Introduction

The Kikuyu, also called the Gikuyu, are Kenya's largest tribe. There are more than 6 million of them, accounting for more than 21% of the population of Kenya. They are a Bantu tribe, and arrived in Kenya during the Bantu migration. Over time, they have intermarried with the surrounding tribes, and so they overlap with the Kamba, the Meru, the Embu, the Chuka, and other tribes. Their language is also called Kikuyu.

Location

The Kikuyu lands are typically identified by the land surrounded by the mountain range they call Kirinyaga, or the shining mountain. They inhabit much of the highlands of central Kenya, including the astonishingly beautiful edge of the Great Rift Valley. The Kikuyu lands expanded rapidly during the 19th century, especially southward, putting them into conflict with many neighboring tribes, including the Maasai and the Kalenjin. Nairobi itself, whose name is a Maasai word meaning "cold water", is more than 50% Kikuyu.

History

The Kikuyu history has been written down since the earliest days of colonisation, and so, while many things have changed in the intervening years, much classical history remains. Tradition says that the tribe is decended from a man named Gikuyu, who was taken to the top of Kirinyaga by God, whom the Kikuyu call Ngai, given a wife (Mumbi) and told to build his house there. They had nine daughters, and these nine daughters were the founders of the nine Kikuyu clans:
  • -Achera
  • -Agachiku
  • -Airimu
  • -Ambui
  • -Angare
  • -Anjiru
  • -Angui
  • -Aithaga
  • -Aitherandu

There was a tenth daughter as well, but the Kikuyu consider the number ten to be bad luck, so they do not say it. Instead, they refer to the full nine as a way of saying ten.

The Mau Mau were a Kikuyu group who took arms in an attempt to drive the British out of Kenya. Although they were soundly beaten by the Brits, and their effectivity has always been doubted, they nonetheless represented the struggle for independence, which was succesful.

Way of Life

The Kikuyu are noted for being forward thinkers. They are traditionally farmers, though they are involved in business throughout Kenya. Over 95% of Kikuyu children attend school, and the literacy rate among the tribe as a whole is estimated to be at approximately 90%.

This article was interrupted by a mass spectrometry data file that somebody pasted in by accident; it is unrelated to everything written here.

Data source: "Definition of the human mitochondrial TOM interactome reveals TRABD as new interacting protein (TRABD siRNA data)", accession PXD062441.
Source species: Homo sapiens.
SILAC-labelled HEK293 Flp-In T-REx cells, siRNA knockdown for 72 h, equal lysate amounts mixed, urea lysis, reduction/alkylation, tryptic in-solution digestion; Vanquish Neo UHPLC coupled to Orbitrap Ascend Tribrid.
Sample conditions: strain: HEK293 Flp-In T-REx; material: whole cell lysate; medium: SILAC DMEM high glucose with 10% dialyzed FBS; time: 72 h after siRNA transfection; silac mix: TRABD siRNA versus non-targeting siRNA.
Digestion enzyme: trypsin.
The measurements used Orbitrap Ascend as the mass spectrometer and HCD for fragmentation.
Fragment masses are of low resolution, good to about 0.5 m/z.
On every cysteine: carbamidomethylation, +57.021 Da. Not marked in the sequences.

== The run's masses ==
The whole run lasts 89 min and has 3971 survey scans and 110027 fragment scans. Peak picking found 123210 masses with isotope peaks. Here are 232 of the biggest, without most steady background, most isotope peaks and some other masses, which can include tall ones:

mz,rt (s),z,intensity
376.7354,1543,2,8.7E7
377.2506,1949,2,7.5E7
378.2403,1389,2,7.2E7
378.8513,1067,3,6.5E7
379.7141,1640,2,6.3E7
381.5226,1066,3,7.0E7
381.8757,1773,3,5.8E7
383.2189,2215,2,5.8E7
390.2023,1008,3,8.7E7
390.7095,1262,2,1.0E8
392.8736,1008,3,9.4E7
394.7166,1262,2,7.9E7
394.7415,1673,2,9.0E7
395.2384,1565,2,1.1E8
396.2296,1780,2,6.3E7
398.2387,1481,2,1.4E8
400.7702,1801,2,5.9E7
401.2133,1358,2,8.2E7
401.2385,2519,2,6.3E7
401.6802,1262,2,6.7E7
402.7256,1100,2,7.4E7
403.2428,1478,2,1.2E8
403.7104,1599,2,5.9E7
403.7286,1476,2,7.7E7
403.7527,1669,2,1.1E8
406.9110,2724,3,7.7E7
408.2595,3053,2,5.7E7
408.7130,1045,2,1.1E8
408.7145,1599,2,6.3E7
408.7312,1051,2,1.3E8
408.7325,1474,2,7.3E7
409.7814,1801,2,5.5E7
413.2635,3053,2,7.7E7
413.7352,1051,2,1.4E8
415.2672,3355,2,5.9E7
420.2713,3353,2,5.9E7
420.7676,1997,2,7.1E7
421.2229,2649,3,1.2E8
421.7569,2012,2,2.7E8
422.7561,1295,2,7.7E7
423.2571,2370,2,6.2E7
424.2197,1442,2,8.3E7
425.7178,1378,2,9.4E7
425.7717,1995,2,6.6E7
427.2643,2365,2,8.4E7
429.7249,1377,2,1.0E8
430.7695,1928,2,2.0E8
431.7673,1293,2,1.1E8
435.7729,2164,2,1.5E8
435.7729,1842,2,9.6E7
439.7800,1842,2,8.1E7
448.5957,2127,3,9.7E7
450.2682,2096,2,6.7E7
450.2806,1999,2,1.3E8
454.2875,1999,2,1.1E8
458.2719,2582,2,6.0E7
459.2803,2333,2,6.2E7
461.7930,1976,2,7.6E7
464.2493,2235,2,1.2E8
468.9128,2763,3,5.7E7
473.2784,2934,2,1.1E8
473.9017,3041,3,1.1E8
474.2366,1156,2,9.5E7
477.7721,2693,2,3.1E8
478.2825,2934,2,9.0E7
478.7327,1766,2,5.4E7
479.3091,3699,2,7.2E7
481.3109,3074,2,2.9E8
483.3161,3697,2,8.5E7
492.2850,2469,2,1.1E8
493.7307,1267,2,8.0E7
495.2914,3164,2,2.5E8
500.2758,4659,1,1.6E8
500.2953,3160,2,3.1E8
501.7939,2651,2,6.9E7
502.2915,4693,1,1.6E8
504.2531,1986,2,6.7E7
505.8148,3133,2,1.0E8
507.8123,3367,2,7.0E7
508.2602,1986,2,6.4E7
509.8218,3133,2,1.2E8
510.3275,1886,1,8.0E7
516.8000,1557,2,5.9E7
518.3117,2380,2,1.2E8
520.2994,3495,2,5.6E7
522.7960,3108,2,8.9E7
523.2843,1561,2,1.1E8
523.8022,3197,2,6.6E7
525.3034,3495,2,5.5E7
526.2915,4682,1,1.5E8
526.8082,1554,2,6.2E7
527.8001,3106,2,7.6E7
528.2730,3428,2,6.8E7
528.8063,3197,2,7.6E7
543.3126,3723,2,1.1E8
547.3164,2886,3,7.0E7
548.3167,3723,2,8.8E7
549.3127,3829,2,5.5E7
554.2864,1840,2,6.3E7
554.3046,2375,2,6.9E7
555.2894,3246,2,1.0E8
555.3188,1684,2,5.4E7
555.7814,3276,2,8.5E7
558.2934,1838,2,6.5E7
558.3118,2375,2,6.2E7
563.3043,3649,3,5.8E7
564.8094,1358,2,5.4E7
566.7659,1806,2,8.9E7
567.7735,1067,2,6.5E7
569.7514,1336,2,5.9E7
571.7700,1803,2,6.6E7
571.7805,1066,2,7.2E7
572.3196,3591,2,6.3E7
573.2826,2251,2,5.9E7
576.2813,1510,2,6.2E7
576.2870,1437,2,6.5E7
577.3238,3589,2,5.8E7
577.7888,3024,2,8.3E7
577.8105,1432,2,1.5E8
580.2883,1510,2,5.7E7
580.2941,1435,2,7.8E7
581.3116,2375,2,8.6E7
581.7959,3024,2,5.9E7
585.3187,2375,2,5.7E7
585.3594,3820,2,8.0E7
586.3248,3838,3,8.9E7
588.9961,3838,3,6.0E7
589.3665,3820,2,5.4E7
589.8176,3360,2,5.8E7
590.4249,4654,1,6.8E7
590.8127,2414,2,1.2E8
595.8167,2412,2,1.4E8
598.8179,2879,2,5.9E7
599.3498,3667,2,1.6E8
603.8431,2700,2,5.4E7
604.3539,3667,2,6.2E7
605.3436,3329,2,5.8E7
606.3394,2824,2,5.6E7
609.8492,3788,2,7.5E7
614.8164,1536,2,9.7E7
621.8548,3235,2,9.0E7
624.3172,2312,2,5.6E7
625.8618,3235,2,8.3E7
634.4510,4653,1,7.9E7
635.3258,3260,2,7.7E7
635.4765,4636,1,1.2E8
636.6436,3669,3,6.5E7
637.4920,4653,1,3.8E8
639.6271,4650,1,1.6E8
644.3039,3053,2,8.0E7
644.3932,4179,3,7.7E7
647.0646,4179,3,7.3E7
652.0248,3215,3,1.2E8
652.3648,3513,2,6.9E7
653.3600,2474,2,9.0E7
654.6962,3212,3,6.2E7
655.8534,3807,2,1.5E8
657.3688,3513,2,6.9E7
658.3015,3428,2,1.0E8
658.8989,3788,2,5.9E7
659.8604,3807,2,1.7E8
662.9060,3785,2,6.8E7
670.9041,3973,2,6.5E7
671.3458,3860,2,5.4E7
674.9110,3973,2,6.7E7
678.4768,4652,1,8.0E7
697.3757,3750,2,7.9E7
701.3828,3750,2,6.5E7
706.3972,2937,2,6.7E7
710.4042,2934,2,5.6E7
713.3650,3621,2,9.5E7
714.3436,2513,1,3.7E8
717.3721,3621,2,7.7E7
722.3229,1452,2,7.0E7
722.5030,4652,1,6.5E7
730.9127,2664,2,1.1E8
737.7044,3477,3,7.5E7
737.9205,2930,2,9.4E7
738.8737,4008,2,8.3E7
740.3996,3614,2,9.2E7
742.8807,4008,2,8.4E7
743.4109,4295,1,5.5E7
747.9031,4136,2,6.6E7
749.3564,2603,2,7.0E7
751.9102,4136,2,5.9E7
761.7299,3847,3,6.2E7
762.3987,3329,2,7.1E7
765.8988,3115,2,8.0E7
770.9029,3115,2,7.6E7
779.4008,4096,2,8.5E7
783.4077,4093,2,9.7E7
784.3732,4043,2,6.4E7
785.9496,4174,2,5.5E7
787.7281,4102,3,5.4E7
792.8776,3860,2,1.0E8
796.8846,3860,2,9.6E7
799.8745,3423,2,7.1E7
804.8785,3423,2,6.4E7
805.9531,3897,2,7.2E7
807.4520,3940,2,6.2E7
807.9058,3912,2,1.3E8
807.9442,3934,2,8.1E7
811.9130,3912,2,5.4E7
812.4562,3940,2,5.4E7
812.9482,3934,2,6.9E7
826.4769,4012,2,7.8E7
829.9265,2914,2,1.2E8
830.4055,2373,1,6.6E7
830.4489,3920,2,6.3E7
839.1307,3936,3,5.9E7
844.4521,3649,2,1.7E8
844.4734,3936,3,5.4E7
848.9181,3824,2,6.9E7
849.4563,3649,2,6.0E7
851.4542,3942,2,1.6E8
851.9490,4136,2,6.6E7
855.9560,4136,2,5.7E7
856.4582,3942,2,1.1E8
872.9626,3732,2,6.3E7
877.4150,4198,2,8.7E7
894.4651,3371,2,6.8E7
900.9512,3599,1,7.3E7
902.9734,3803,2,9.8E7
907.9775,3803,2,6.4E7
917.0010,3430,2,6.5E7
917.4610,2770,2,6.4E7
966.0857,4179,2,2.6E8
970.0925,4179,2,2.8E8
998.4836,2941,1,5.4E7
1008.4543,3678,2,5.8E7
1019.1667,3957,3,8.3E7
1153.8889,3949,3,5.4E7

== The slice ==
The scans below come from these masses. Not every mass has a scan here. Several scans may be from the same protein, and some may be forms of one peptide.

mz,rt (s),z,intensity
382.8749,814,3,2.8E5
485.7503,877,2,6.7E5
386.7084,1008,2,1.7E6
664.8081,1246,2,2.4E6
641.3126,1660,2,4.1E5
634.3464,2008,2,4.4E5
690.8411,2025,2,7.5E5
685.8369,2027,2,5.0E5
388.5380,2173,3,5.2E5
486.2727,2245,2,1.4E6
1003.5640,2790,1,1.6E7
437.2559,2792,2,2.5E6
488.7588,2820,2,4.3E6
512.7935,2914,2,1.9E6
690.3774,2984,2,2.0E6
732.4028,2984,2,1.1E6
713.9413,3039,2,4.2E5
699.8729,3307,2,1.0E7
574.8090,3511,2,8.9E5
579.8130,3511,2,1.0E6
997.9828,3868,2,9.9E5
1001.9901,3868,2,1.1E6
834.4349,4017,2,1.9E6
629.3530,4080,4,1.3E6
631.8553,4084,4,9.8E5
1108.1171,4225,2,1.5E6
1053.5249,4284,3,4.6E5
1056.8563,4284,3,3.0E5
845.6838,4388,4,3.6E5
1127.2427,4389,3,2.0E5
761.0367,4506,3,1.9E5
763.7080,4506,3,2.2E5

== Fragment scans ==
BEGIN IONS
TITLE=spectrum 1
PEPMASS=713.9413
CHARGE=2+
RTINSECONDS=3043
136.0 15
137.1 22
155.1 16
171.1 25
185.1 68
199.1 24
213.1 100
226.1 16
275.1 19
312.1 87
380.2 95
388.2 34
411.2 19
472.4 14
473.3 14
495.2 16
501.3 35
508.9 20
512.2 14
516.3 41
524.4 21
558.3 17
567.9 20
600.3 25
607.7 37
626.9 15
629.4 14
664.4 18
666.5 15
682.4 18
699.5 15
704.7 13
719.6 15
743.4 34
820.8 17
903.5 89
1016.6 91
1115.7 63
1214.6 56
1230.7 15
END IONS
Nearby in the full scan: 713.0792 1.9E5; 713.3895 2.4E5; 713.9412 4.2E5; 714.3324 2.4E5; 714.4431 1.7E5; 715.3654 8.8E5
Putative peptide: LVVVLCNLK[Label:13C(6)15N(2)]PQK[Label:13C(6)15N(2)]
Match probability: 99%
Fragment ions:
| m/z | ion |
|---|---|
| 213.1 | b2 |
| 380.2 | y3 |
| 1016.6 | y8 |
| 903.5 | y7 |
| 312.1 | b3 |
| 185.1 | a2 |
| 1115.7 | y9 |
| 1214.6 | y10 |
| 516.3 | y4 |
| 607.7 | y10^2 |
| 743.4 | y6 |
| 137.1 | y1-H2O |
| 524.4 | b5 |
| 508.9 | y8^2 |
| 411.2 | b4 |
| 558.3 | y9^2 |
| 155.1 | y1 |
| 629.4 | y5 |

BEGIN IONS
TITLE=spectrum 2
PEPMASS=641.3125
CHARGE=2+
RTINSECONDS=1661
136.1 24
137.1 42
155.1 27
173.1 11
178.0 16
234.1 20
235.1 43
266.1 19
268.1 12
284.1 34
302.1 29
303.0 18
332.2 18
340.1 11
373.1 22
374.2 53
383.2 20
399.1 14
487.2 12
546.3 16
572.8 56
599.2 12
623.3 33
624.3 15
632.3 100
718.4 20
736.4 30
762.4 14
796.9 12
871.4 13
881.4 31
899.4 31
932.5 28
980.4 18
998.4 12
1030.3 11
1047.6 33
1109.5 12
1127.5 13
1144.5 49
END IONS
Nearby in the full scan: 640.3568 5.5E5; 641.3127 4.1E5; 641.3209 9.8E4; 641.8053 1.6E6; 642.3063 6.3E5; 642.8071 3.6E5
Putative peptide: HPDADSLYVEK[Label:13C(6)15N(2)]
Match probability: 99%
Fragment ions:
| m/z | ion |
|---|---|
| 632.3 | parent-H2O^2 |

The Kikuyu have been influenced by many years of contact with missionaries. The Bible was translated into Kikuyu over 100 years ago, and missions like the Africa Inland Mission have been working there for equally long. As a result, over 73% of Kikuyus are Christian. The number may be much higher, but reliable statistics are very difficult to come by.

Notable Kikuyus

There have been many notable Kikuyus. I will mention a selection of them here.

Jomo Kenyatta, the first president of Kenya, was Kikuyu. He featured heavily in Kenya's struggle for independence from the British.

Catherine Ndereba, a Kikuyu mother from was the second woman to break the elusive 2-hour, 20-minute barrier in a marathon. Six days after Japanese runner Naoko Takahashi broke it for the first time, Catherine obliterated it, running to a 2-hour, 18-minute, 47-second time in Chicago in October 2001.

There have been many other runners from the Kikuyu, though perhaps not as many as from the Kalenjin.

Wangari Muta Maathai, from the Nyeri area of Kenya was the first woman from all of eastern and central Africa to obtain an advanced degree (an M.S. in Biology from the University of Pittsburgh. She has received many awards and honors, including Woman of the Year 1983, The Right Livelihood Award in 1984, the Better World Society Award for the Protection of the Global Environment in 1986, the Windstar Award for the Environment in 1988, the Women of the World Award in 1989, the Goldman Environmental Prize in 1991, the Africa Prize for Leadership for the Sustainable End to Hunger in 1991. She received an honorary doctorate from Williams College in Massachusetts. She also founded the Green Belt Movement which is making an effort to encourage replanting of trees in East Africa. Most recently, Maathai was awarded the Nobel Peace Prize in 2004, making her the first African woman to receive that award.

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